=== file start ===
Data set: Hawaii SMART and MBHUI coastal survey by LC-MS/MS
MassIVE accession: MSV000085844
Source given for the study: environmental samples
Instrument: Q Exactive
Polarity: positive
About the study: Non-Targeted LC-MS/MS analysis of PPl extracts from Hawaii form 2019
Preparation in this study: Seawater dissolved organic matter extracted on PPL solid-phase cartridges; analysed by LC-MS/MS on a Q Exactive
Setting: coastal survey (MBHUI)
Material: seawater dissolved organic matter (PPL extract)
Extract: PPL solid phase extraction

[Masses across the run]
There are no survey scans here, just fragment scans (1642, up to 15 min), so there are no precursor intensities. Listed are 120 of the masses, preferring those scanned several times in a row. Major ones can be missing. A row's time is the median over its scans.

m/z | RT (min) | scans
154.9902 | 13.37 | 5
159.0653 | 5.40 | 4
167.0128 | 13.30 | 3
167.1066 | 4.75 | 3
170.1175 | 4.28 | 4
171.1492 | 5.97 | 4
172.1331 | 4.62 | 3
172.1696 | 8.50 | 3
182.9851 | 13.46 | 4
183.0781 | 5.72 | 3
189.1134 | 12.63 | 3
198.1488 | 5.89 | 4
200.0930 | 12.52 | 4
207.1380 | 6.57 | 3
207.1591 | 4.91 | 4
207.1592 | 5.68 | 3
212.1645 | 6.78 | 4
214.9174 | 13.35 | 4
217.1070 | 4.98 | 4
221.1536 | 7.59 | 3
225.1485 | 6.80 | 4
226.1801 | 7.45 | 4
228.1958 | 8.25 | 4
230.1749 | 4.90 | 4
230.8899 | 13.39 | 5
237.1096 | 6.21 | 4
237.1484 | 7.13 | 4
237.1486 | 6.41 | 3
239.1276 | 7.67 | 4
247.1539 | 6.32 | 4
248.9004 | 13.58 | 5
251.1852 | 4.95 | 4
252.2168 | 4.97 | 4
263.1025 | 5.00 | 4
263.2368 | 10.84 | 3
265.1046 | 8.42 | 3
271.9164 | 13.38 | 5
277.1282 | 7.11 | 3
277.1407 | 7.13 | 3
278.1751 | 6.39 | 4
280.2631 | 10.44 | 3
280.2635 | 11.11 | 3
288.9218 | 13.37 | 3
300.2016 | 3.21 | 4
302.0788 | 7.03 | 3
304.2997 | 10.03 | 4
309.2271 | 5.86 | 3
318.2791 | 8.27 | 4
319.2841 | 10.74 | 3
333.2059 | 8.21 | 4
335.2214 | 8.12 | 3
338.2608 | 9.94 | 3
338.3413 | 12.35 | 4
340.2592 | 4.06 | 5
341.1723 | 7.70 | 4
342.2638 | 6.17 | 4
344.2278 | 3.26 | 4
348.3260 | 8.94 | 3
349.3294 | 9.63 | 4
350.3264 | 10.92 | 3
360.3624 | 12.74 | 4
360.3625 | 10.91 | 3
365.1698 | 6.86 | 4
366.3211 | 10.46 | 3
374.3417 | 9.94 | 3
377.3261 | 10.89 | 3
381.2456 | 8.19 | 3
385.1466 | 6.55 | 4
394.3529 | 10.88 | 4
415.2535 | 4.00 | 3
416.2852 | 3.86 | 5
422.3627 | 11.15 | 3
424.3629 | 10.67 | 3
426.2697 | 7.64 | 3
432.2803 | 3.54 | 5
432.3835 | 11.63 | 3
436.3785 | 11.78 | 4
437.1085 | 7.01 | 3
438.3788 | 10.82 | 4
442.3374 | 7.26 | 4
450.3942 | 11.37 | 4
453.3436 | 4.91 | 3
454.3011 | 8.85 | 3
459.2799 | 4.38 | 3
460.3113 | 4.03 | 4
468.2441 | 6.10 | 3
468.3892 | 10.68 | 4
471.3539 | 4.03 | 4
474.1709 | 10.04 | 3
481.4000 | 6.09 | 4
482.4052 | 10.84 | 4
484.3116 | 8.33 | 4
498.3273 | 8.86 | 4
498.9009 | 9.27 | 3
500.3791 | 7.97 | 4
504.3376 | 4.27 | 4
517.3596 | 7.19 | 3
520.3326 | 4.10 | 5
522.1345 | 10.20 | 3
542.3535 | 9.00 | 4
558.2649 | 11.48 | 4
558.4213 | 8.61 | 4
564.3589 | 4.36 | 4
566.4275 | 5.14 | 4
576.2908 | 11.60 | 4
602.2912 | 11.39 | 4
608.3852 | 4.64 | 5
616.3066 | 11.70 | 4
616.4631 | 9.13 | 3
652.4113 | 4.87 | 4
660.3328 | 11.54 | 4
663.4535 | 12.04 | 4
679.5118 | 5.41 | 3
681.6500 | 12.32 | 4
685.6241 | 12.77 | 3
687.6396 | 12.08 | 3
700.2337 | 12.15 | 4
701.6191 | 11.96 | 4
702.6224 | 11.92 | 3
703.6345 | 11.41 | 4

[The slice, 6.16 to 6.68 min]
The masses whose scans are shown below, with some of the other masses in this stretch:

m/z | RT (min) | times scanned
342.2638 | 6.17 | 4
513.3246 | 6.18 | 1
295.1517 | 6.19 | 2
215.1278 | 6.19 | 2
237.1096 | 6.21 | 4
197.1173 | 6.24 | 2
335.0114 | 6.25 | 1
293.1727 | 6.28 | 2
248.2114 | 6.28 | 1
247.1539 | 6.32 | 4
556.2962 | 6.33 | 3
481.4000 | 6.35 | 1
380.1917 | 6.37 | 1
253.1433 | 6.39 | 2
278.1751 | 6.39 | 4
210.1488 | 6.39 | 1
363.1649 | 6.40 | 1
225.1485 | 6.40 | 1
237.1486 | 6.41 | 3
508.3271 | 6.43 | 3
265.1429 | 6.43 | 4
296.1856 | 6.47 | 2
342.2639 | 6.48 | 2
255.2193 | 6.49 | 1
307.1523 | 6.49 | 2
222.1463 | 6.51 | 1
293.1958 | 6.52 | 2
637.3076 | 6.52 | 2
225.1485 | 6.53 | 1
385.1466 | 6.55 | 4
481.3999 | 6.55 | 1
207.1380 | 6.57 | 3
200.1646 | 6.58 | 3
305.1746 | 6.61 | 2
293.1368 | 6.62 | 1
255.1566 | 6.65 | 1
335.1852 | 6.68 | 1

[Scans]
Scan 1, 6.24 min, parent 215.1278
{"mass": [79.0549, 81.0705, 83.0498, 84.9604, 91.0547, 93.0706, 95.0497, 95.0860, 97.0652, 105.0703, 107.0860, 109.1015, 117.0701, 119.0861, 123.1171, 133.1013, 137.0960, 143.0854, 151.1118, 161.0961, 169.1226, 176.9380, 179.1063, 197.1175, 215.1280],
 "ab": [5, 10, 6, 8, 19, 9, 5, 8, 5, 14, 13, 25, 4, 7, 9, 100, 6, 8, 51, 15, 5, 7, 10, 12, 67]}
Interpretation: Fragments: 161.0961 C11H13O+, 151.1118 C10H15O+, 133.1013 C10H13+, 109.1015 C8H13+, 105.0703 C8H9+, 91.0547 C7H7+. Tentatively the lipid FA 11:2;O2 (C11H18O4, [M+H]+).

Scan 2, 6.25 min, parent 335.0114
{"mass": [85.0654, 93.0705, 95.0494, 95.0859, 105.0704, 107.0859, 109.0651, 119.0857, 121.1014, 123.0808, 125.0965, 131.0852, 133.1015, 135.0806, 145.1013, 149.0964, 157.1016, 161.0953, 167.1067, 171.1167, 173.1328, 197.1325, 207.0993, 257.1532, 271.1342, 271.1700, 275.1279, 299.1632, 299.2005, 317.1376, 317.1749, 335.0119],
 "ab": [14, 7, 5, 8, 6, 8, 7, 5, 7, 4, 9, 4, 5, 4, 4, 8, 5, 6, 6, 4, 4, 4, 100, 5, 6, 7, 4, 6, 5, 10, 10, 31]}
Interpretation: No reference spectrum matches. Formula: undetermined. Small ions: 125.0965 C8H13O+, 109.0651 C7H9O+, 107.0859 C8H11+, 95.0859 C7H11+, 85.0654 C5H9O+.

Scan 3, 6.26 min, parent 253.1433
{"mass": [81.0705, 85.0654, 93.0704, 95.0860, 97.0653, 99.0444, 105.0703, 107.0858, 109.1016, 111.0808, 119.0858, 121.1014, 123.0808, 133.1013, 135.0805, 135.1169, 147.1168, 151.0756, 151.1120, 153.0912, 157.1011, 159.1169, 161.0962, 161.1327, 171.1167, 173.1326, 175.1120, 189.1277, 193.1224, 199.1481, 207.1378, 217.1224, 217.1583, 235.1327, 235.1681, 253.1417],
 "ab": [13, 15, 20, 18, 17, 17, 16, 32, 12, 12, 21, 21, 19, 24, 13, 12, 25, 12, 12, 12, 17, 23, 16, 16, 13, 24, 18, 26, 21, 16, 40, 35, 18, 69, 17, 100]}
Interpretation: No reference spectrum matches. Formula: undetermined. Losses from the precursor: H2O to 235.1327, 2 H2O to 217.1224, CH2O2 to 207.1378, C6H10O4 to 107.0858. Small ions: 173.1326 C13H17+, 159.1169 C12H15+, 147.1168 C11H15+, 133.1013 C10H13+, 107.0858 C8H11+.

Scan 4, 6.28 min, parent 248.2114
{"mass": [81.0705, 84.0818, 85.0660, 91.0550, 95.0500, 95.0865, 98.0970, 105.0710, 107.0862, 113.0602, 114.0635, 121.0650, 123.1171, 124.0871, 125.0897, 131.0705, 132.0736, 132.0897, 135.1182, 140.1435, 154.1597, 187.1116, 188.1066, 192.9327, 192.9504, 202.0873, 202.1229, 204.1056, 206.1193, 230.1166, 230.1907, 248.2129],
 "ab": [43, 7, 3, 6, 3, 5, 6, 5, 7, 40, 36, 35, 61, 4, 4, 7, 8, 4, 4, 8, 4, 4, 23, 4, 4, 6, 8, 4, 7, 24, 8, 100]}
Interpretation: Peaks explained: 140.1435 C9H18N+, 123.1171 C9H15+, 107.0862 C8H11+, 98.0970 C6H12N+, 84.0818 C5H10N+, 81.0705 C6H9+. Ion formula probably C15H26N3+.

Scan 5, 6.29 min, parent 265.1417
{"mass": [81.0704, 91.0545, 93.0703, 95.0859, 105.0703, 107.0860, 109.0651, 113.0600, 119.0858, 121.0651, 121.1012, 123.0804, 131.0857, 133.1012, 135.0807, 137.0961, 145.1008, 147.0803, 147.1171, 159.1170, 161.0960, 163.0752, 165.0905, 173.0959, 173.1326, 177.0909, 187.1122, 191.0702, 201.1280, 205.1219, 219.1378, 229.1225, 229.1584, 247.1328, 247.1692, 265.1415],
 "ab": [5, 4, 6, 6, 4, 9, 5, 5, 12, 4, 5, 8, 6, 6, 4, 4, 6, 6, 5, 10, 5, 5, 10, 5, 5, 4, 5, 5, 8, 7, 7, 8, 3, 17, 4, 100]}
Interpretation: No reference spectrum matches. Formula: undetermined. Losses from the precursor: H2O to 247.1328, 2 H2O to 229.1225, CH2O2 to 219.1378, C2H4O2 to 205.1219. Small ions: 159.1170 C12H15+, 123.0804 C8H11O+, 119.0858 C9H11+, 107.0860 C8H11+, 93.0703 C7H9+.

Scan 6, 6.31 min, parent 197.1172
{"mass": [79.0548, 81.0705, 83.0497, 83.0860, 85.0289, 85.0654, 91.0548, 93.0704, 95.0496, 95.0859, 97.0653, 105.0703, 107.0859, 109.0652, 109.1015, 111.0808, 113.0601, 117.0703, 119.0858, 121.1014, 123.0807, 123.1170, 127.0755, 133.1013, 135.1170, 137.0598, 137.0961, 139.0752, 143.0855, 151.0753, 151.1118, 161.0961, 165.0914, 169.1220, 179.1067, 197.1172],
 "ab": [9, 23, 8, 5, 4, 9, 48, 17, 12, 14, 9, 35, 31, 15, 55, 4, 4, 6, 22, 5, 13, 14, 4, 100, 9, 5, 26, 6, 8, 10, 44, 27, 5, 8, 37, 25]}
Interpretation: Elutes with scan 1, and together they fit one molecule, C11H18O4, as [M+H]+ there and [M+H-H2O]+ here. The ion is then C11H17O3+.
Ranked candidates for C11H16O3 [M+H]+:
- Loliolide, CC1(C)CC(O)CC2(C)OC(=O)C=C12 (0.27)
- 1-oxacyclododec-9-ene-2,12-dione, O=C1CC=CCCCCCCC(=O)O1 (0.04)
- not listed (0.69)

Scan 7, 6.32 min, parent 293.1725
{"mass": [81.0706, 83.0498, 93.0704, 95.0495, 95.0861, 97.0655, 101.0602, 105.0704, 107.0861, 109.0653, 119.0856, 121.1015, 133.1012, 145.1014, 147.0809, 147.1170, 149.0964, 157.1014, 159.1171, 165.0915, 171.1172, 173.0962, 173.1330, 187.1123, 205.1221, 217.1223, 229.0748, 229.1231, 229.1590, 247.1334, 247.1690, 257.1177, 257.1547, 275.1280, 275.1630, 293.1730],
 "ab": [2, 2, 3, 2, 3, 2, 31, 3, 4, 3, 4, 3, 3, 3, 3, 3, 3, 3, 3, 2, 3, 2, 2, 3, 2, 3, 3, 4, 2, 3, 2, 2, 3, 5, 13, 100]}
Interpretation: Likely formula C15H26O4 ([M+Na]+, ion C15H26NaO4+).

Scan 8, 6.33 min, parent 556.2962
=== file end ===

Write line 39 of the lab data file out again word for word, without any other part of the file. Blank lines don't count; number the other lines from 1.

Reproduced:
237.1096 | 6.21 | 4